This is a rather long, somewhat confusing, but extremely engaging book. First of all, there's an Alan Armadale who is in the process of dying in a Swiss health resort. He's there with his mulatto wife and his young son, also named Alan Armadale. Before he dies, he writes a confession, which is to be read by his son, but only after he reaches his majority.
It seems the Elder Armadale inherited a plantation in the West Indies, provided he took on the name Alan Armadale. This he did. He was also supposed to go off to Madeira and meet a young lady with whom he was supposed to marry. But he was held up by circumstances, and someone else snuck off to Madeira, impersonated himself as Alan Armadale, and, with much help from a 12- or 14-year old lady's maid, took the woman off and married her just before the "real" Alan Armadale showed up. Then, on the trip from Madeira back to England, the "real" Alan Armadale comes across a foundering ship in a storm. Everyone is saved, with the exception of the "fake" Alan Armadale, whom the "real" Alan Armadale locks in the captain's cabin to drown. Something like that.
The murderer feels guilty and is sure that his sin will be meted upon his son's head. His son is also named Alan Armadale, and is bi-racial, his father having married a West-Indian woman. Anyway, the father dies and his son is taken off with his mother and abused by a Scottish gentleman who has taken the mother to wife. This Alan Armadale, we'll call him the "dark" Armadale, runs away and lives a rough life on his own. He changes his name to Ozias Midwinter.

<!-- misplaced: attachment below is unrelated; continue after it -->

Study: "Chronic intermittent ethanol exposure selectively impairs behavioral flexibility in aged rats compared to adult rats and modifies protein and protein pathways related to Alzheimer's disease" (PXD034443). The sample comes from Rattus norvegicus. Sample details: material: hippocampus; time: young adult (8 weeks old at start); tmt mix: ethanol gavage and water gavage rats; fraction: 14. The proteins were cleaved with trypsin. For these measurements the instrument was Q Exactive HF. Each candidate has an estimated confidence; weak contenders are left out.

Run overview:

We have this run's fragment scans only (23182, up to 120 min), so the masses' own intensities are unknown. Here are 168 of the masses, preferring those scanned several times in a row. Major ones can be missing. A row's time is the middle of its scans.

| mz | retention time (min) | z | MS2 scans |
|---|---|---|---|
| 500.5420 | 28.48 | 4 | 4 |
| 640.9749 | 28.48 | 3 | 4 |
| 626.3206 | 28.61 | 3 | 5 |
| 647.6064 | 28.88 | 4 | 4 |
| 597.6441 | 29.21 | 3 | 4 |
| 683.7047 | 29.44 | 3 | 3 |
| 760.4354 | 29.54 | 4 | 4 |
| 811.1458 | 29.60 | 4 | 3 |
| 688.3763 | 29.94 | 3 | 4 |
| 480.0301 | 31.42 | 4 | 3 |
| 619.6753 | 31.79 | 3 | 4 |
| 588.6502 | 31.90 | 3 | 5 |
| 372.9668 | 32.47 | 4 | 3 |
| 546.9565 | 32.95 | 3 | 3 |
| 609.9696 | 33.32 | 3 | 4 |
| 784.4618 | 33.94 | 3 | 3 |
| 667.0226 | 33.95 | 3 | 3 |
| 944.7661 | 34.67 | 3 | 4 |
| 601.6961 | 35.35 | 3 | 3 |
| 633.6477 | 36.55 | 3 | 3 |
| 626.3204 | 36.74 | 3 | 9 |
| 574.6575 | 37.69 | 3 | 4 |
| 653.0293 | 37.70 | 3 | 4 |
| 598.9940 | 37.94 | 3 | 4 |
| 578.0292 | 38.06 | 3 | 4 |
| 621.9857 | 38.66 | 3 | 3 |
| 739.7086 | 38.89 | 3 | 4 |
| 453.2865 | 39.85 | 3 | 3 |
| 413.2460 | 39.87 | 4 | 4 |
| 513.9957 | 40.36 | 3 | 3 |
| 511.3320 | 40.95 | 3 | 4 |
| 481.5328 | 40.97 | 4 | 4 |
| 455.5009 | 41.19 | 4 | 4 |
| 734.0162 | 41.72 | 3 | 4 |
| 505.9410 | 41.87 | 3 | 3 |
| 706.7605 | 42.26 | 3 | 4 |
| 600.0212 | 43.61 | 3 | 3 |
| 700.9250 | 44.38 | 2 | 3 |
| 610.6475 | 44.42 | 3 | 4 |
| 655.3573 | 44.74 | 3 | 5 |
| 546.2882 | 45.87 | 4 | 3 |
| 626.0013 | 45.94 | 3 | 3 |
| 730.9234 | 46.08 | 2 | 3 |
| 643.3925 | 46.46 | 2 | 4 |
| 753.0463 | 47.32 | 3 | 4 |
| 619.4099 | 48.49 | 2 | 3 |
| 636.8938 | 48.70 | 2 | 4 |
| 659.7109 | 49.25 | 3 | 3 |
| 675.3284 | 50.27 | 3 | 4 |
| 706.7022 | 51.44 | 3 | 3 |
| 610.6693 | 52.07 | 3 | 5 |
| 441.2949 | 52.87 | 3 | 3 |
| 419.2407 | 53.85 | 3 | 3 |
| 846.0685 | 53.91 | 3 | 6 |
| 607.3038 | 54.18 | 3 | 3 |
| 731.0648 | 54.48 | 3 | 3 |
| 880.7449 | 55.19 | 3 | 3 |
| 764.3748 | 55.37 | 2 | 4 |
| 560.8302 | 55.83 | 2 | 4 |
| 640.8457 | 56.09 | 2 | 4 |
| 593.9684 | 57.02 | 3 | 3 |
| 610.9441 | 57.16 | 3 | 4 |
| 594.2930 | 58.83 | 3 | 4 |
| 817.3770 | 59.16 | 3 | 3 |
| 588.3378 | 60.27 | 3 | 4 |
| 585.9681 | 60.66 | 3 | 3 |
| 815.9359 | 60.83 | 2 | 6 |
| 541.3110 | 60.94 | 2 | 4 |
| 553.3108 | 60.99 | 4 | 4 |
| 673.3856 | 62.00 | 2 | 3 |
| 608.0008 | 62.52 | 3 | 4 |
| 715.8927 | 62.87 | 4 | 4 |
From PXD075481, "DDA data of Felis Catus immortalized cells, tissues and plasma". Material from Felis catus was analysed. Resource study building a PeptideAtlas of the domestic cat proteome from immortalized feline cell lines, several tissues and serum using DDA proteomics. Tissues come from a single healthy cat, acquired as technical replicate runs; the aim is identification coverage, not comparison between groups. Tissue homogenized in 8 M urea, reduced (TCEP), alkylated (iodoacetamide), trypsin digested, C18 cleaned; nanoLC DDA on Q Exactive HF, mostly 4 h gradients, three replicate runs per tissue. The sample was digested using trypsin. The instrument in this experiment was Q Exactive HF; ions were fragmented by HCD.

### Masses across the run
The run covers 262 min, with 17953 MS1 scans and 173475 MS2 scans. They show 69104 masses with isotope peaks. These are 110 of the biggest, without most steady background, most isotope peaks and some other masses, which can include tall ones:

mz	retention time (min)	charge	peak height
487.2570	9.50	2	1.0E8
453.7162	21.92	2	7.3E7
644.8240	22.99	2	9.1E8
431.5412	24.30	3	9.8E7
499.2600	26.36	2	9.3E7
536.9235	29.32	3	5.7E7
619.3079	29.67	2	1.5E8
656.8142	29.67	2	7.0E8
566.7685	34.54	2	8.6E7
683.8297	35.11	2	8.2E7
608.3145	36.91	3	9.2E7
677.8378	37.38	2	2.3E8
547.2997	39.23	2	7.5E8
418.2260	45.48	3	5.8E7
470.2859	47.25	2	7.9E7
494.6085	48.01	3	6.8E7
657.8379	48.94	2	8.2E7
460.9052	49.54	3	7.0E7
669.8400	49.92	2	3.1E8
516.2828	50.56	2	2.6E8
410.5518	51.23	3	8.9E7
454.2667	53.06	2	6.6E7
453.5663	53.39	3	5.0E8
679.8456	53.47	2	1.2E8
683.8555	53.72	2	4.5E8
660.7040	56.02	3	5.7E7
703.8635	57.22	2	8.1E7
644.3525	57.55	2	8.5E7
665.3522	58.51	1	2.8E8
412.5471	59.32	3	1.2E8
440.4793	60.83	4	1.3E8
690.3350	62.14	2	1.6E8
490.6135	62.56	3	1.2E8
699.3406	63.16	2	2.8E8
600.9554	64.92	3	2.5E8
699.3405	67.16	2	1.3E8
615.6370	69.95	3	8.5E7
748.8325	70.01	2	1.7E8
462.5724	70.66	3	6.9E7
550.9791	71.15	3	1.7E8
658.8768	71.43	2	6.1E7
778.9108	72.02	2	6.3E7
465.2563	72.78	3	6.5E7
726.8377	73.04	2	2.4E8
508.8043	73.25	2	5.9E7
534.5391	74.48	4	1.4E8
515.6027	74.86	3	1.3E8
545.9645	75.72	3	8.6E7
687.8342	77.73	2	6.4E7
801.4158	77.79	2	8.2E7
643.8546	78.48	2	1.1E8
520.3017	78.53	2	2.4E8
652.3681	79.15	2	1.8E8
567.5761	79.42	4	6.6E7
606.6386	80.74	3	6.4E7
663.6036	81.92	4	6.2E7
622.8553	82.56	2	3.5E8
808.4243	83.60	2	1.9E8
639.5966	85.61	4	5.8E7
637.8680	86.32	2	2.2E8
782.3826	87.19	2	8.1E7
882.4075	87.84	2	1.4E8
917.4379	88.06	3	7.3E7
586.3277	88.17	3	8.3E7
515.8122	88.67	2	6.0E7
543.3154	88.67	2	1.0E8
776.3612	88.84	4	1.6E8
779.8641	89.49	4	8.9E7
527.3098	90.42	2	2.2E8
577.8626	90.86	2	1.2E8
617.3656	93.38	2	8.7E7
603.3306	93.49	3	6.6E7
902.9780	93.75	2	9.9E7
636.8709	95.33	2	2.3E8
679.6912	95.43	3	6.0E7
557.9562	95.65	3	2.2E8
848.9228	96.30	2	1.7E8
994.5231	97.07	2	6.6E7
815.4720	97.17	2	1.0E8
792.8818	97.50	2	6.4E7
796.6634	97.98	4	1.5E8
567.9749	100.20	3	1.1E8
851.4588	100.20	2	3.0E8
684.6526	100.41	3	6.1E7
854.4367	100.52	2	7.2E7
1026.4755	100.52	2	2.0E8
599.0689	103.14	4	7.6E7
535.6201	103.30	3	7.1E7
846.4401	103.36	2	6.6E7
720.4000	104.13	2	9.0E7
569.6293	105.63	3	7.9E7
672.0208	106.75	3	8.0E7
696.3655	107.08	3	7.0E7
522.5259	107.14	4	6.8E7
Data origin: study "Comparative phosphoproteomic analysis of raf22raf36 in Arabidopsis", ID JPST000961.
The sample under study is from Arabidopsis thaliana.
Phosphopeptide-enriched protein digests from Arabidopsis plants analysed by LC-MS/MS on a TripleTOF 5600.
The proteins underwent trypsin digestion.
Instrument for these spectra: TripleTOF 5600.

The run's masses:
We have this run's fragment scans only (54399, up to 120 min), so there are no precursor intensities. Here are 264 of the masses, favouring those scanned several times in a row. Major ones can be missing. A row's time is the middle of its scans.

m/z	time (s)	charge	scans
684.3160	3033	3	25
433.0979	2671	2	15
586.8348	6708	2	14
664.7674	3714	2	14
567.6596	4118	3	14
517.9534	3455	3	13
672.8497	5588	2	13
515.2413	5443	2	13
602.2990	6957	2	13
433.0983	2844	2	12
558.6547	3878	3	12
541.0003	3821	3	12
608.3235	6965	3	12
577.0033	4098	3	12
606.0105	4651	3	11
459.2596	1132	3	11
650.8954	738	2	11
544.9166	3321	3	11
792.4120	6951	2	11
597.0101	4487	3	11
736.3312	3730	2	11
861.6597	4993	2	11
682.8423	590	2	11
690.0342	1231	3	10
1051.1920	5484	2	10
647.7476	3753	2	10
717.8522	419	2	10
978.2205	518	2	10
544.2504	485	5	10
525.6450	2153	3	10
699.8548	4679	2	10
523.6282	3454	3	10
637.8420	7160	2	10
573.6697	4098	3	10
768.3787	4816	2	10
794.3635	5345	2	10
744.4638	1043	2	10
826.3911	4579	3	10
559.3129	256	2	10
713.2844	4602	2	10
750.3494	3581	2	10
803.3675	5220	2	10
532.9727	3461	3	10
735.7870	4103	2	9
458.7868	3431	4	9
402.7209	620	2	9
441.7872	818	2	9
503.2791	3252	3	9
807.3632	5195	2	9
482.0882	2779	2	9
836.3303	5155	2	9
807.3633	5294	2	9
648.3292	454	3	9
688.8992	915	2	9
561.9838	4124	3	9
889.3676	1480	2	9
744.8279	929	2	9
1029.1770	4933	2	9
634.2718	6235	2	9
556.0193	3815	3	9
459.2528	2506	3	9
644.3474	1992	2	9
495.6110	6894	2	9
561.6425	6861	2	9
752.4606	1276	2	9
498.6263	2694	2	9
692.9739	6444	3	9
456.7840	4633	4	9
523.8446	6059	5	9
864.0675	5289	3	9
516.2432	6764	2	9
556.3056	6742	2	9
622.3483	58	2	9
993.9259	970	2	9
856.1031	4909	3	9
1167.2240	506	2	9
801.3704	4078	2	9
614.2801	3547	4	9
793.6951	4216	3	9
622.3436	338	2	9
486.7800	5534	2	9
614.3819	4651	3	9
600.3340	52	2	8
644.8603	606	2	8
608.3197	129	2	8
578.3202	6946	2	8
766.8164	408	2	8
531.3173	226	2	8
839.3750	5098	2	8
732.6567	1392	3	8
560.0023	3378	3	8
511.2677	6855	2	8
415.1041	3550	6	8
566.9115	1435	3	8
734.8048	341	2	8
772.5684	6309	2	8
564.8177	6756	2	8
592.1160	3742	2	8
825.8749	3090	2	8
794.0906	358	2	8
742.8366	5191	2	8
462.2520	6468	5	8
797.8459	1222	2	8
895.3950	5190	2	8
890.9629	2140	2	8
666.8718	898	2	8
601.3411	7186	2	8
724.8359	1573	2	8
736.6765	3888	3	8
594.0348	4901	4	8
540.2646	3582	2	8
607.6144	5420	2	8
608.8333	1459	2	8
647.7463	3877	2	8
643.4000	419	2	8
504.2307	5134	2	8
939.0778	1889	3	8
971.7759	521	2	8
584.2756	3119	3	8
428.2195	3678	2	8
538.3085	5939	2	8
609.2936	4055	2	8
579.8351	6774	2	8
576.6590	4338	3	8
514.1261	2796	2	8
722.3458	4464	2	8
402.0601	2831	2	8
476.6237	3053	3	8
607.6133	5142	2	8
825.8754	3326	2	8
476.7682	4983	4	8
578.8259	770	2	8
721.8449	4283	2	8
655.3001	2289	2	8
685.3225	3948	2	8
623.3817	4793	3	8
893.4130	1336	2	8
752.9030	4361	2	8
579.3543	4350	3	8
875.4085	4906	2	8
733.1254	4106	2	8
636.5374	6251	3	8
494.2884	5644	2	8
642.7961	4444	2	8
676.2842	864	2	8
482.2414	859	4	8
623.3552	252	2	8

Eventually, Midwinter, still a wanderer at 21 or so, finds himself deathly sick. He is visited, be-friended, and nursed back to health by a jolly young fellow of similar age. The jolly young fellow is fair and is named Alan Armadale (hereafter the "fair" Armadale). He is the son of the "fake" Armadale and the young woman with whom he eloped. They become the best of friends, and remain so even after the "dark" Armadale finally reads his father's warning never to have dealings with anyone associated with the tragedy in which he murdered the "fake" Armadale. He is to eschew relations with anyone named Alan Armadale, and more importantly, with the lady's maid who is more-or-less responsible for having engineered the original fraud.
Well, as you can tell, the story is convoluted, but becomes even more so when the lady's maid who helped with the earlier elopement comes back into the story. She's hoping to charm the "fair" Armadale and share in his riches. But, she's really taken with the "dark" Armadale.
Well, I'm sure you all are confused as hell by now. So am I. Whatever, it's a very interesting and compelling book. Collins was a wildly popular Victorian author, like Dickens, but unlike Dickens, he is much less read today. Pity that.
I can't leave off without dissing, once again, the folks at Amazon. In their recent kindle offerings they claim to provide "real" page numbers. Well, this book has just under 300,000 words in it (I counted them), but Amazon's "real" page numbering algorithm credits the book with 425 "real" pages. Can anyone point me to a significant number of novels that have 700 words per page? The normal word count for novels is between 250 and 400 words per page
. For example, my Modern Library edition of Brothers Karamazov
has 940 pp. That novel runs 350,000 words (I counted them). Modern Library editions are known for small margins and small font sizes. Even so, we're only talking 372 words/page for Brothers K
, just over half what Amazon considers valid for this particular edition. Clearly, whoever came up with this "real" page algorithm doesn't even have the competence of an average 12-year old nerd. WTF?